// origin, direction, tmin and tmax
L += albedo / M_PI * light->light_color_ * std::max(0.f, std::cosf(N, light->direction_));
}


As you can see with the code above, we cast a shadow ray into the scene. If there's no occlusion (occlusion returns false), then we can accumulate the contribution of this light to the overall brightness of our shaded point. If you are not familiar with the concept of light accumulation and light loops, check the last chapter of this lesson. That's it! That's really all there is to this light type.

### Artistic Considerations

From an artistic or stylistic point of view, using a sunlight or not matters.

• Converging vs. Diverging shadows: Indeed, as you can see with the next two images, because light rays are parallel when using a distant light, the shadow cast by such light ends up having a very different shape than the shape of a shadow produced by a spherical light, be it a point or a spotlight. As humans are very much used to seeing shadows cast by our sun, it is recommended to use a distant light if you want to make images representing an outdoor sun-exposed scene. It will generate shadows whose shapes will feel more familiar to your brain than if you had attempted to simulate that effect with, say, a spotlight. Studios like Pixar or DreamWorks pay a great deal of attention to such details when they come to illuminating their scenes and making the right choice of light type to simulate the right type of effect in the most believable way (even if the look and feel of the finished image remains stylized). Shadows contribute significantly to structuring the image from a visual standpoint and carry with them special meaning which can underline what's happening in the story from an emotional standpoint. They contribute to a visual grammar used in film and storytelling.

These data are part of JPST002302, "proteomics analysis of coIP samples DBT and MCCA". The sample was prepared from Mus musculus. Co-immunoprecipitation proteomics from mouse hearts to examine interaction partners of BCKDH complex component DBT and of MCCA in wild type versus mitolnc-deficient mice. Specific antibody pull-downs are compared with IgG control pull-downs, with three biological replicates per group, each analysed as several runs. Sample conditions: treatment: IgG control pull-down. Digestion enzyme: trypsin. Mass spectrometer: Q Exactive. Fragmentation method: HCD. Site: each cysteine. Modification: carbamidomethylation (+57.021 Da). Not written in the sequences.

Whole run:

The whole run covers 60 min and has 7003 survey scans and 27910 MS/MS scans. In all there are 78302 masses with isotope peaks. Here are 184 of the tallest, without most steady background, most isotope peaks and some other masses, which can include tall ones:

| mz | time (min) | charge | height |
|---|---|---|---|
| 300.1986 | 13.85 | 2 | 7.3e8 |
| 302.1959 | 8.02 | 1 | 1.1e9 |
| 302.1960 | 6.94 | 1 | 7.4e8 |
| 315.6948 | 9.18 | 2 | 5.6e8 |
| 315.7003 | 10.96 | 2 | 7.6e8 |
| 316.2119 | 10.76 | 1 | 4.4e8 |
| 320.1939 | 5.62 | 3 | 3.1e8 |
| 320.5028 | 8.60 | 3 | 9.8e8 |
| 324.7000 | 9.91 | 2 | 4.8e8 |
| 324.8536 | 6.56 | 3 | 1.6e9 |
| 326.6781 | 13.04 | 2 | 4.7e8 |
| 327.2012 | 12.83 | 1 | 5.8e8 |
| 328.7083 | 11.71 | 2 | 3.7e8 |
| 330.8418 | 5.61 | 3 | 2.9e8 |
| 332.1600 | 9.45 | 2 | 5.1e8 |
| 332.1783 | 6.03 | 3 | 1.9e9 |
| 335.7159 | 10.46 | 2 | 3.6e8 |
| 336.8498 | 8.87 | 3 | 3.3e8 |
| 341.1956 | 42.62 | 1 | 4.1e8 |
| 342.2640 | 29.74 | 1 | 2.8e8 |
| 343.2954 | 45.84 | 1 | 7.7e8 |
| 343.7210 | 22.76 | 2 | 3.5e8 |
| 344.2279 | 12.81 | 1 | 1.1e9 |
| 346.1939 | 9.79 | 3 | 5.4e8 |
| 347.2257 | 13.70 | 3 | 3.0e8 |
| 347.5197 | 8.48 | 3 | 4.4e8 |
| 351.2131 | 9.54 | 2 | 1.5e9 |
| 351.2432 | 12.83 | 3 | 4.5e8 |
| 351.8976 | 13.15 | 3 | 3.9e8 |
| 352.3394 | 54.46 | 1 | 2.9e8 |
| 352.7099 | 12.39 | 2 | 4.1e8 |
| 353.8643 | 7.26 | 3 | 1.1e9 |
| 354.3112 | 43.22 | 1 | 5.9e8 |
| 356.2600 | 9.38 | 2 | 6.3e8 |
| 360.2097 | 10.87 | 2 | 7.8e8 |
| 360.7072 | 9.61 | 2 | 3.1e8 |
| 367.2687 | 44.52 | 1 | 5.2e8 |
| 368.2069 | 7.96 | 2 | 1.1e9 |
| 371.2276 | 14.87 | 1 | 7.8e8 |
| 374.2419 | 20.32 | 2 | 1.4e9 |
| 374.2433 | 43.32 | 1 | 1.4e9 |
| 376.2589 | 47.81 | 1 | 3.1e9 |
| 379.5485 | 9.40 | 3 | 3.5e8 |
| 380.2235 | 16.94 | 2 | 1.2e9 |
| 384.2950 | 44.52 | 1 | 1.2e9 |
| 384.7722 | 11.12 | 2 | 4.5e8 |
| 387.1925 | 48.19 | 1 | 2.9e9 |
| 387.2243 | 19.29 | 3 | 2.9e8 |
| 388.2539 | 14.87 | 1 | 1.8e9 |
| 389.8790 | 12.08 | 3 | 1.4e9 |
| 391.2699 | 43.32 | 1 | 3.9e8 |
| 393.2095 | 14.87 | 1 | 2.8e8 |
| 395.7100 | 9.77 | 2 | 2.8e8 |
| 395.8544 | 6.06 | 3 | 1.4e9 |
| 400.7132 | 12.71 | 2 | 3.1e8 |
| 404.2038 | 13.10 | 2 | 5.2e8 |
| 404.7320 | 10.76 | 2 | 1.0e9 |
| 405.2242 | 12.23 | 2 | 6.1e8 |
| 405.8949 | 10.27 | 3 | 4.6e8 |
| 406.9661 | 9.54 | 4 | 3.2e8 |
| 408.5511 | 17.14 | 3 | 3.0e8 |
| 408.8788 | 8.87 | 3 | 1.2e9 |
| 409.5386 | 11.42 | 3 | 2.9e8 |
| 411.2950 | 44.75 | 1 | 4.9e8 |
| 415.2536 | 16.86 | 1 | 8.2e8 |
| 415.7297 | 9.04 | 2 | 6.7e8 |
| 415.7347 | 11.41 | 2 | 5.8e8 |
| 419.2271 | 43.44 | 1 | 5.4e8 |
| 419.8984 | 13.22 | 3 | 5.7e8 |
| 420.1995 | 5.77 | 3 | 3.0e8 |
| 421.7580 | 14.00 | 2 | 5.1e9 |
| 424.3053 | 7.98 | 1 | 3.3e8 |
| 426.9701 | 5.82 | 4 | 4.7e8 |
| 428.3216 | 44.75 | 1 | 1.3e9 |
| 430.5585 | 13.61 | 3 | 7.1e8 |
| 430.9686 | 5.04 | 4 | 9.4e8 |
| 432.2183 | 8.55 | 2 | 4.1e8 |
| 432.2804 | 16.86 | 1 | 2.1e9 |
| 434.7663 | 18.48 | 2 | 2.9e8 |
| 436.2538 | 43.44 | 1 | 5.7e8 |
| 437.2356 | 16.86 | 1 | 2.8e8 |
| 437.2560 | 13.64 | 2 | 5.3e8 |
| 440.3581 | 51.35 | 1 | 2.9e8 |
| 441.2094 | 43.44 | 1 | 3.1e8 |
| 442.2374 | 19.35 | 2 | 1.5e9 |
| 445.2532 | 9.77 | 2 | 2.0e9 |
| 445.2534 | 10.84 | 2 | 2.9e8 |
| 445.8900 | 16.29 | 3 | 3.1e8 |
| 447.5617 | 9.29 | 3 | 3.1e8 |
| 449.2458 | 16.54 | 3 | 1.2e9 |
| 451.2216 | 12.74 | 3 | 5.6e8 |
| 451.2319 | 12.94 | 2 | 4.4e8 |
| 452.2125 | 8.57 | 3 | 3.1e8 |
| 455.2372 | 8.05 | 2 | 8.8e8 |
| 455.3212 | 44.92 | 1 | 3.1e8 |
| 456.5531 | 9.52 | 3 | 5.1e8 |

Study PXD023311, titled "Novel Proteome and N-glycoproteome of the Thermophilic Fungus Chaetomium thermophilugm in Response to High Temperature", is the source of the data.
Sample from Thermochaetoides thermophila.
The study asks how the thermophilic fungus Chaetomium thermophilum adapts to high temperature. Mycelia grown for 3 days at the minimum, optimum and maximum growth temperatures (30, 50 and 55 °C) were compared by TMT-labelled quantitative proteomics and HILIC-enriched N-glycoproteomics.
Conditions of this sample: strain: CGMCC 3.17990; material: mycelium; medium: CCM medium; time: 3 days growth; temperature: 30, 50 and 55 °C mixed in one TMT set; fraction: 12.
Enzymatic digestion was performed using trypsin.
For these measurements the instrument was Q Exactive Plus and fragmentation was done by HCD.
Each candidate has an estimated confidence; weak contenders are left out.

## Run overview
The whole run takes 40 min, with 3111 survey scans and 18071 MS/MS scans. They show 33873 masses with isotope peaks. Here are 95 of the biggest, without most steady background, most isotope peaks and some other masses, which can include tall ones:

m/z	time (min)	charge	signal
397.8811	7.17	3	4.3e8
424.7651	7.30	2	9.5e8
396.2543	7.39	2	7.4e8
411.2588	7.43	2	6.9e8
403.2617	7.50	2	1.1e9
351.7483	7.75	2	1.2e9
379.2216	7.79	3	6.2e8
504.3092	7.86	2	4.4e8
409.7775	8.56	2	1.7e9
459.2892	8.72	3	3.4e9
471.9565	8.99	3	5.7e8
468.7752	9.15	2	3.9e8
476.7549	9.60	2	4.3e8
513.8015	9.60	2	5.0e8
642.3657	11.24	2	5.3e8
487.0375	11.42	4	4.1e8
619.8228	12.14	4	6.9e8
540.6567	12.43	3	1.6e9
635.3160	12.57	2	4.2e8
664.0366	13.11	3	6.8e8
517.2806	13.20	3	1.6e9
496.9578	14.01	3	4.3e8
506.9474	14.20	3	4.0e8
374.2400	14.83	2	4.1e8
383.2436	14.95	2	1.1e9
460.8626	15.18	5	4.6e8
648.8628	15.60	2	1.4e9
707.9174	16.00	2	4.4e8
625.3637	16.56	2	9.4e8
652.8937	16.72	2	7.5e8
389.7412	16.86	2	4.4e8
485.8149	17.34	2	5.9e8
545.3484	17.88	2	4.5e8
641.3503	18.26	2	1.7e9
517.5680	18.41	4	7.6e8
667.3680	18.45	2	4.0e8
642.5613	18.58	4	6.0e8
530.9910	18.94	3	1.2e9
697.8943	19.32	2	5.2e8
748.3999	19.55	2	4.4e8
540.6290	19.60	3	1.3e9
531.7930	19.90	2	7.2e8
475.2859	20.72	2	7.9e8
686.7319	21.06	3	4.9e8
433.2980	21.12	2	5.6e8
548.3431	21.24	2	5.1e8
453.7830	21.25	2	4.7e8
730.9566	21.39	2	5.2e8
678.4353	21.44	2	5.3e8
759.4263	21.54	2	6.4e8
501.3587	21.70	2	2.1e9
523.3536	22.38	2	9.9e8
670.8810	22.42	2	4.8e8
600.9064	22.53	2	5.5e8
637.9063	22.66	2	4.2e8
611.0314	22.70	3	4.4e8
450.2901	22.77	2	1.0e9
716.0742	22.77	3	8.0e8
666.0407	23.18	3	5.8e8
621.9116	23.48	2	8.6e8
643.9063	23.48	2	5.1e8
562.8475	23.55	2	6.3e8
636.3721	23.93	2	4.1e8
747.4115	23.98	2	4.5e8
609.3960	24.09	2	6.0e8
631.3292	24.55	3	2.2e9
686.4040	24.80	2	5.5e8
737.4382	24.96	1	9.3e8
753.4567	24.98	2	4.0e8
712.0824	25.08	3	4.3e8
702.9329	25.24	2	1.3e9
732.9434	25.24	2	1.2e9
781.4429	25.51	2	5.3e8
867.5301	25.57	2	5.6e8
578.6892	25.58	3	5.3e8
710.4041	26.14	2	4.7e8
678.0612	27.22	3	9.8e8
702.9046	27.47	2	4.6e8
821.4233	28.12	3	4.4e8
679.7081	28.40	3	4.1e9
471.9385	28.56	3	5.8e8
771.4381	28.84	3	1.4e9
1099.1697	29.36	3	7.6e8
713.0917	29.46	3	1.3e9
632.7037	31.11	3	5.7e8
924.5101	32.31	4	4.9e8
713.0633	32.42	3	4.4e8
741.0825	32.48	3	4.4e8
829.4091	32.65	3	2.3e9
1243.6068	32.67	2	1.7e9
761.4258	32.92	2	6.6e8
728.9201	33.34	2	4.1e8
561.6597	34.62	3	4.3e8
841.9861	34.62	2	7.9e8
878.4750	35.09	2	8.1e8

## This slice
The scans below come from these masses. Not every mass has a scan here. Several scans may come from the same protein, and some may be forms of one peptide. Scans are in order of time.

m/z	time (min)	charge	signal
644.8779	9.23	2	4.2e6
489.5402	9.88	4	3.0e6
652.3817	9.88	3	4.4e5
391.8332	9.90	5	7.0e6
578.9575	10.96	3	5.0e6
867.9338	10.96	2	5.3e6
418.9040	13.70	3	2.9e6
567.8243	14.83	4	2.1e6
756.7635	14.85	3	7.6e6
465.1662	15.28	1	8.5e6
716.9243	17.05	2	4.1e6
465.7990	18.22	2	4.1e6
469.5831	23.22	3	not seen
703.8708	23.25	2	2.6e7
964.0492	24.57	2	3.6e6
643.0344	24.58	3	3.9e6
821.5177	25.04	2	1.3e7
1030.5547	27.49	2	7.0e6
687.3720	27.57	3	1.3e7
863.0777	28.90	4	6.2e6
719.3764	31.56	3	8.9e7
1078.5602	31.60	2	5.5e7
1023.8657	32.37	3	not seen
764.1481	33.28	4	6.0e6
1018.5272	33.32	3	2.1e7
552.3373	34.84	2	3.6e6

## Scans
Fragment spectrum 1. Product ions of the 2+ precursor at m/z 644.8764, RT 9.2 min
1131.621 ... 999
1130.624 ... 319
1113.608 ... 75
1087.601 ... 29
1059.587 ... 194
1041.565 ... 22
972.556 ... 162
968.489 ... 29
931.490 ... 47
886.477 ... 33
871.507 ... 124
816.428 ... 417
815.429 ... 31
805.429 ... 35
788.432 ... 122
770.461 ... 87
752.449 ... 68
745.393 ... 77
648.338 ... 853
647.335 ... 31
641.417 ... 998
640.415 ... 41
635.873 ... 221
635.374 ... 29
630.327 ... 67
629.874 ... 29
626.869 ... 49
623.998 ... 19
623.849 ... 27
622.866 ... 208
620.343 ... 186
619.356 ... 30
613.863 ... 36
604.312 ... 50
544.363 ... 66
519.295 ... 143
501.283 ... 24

• Lack of Falloff: It's not that the sun escapes all laws of physics and isn't affected by the inverse square law. It's more that the size of the Earth relative to the distance of the sun makes the attenuation of light over human-scale distances negligible. In other words, if you measure the sunlight arriving where you stand on the ground compared to the amount of light arriving 10 meters or even 1000 meters away from you in the direction of the sun, the difference in light energy is unlikely to be measurable unless you have extremely precise instruments. So, at least when it comes to making images for movies and video games, this is something we can ignore. This has a profound effect on the way images look, as this means that, compared to other light types such as point and spotlights, sunlight does not have any falloff.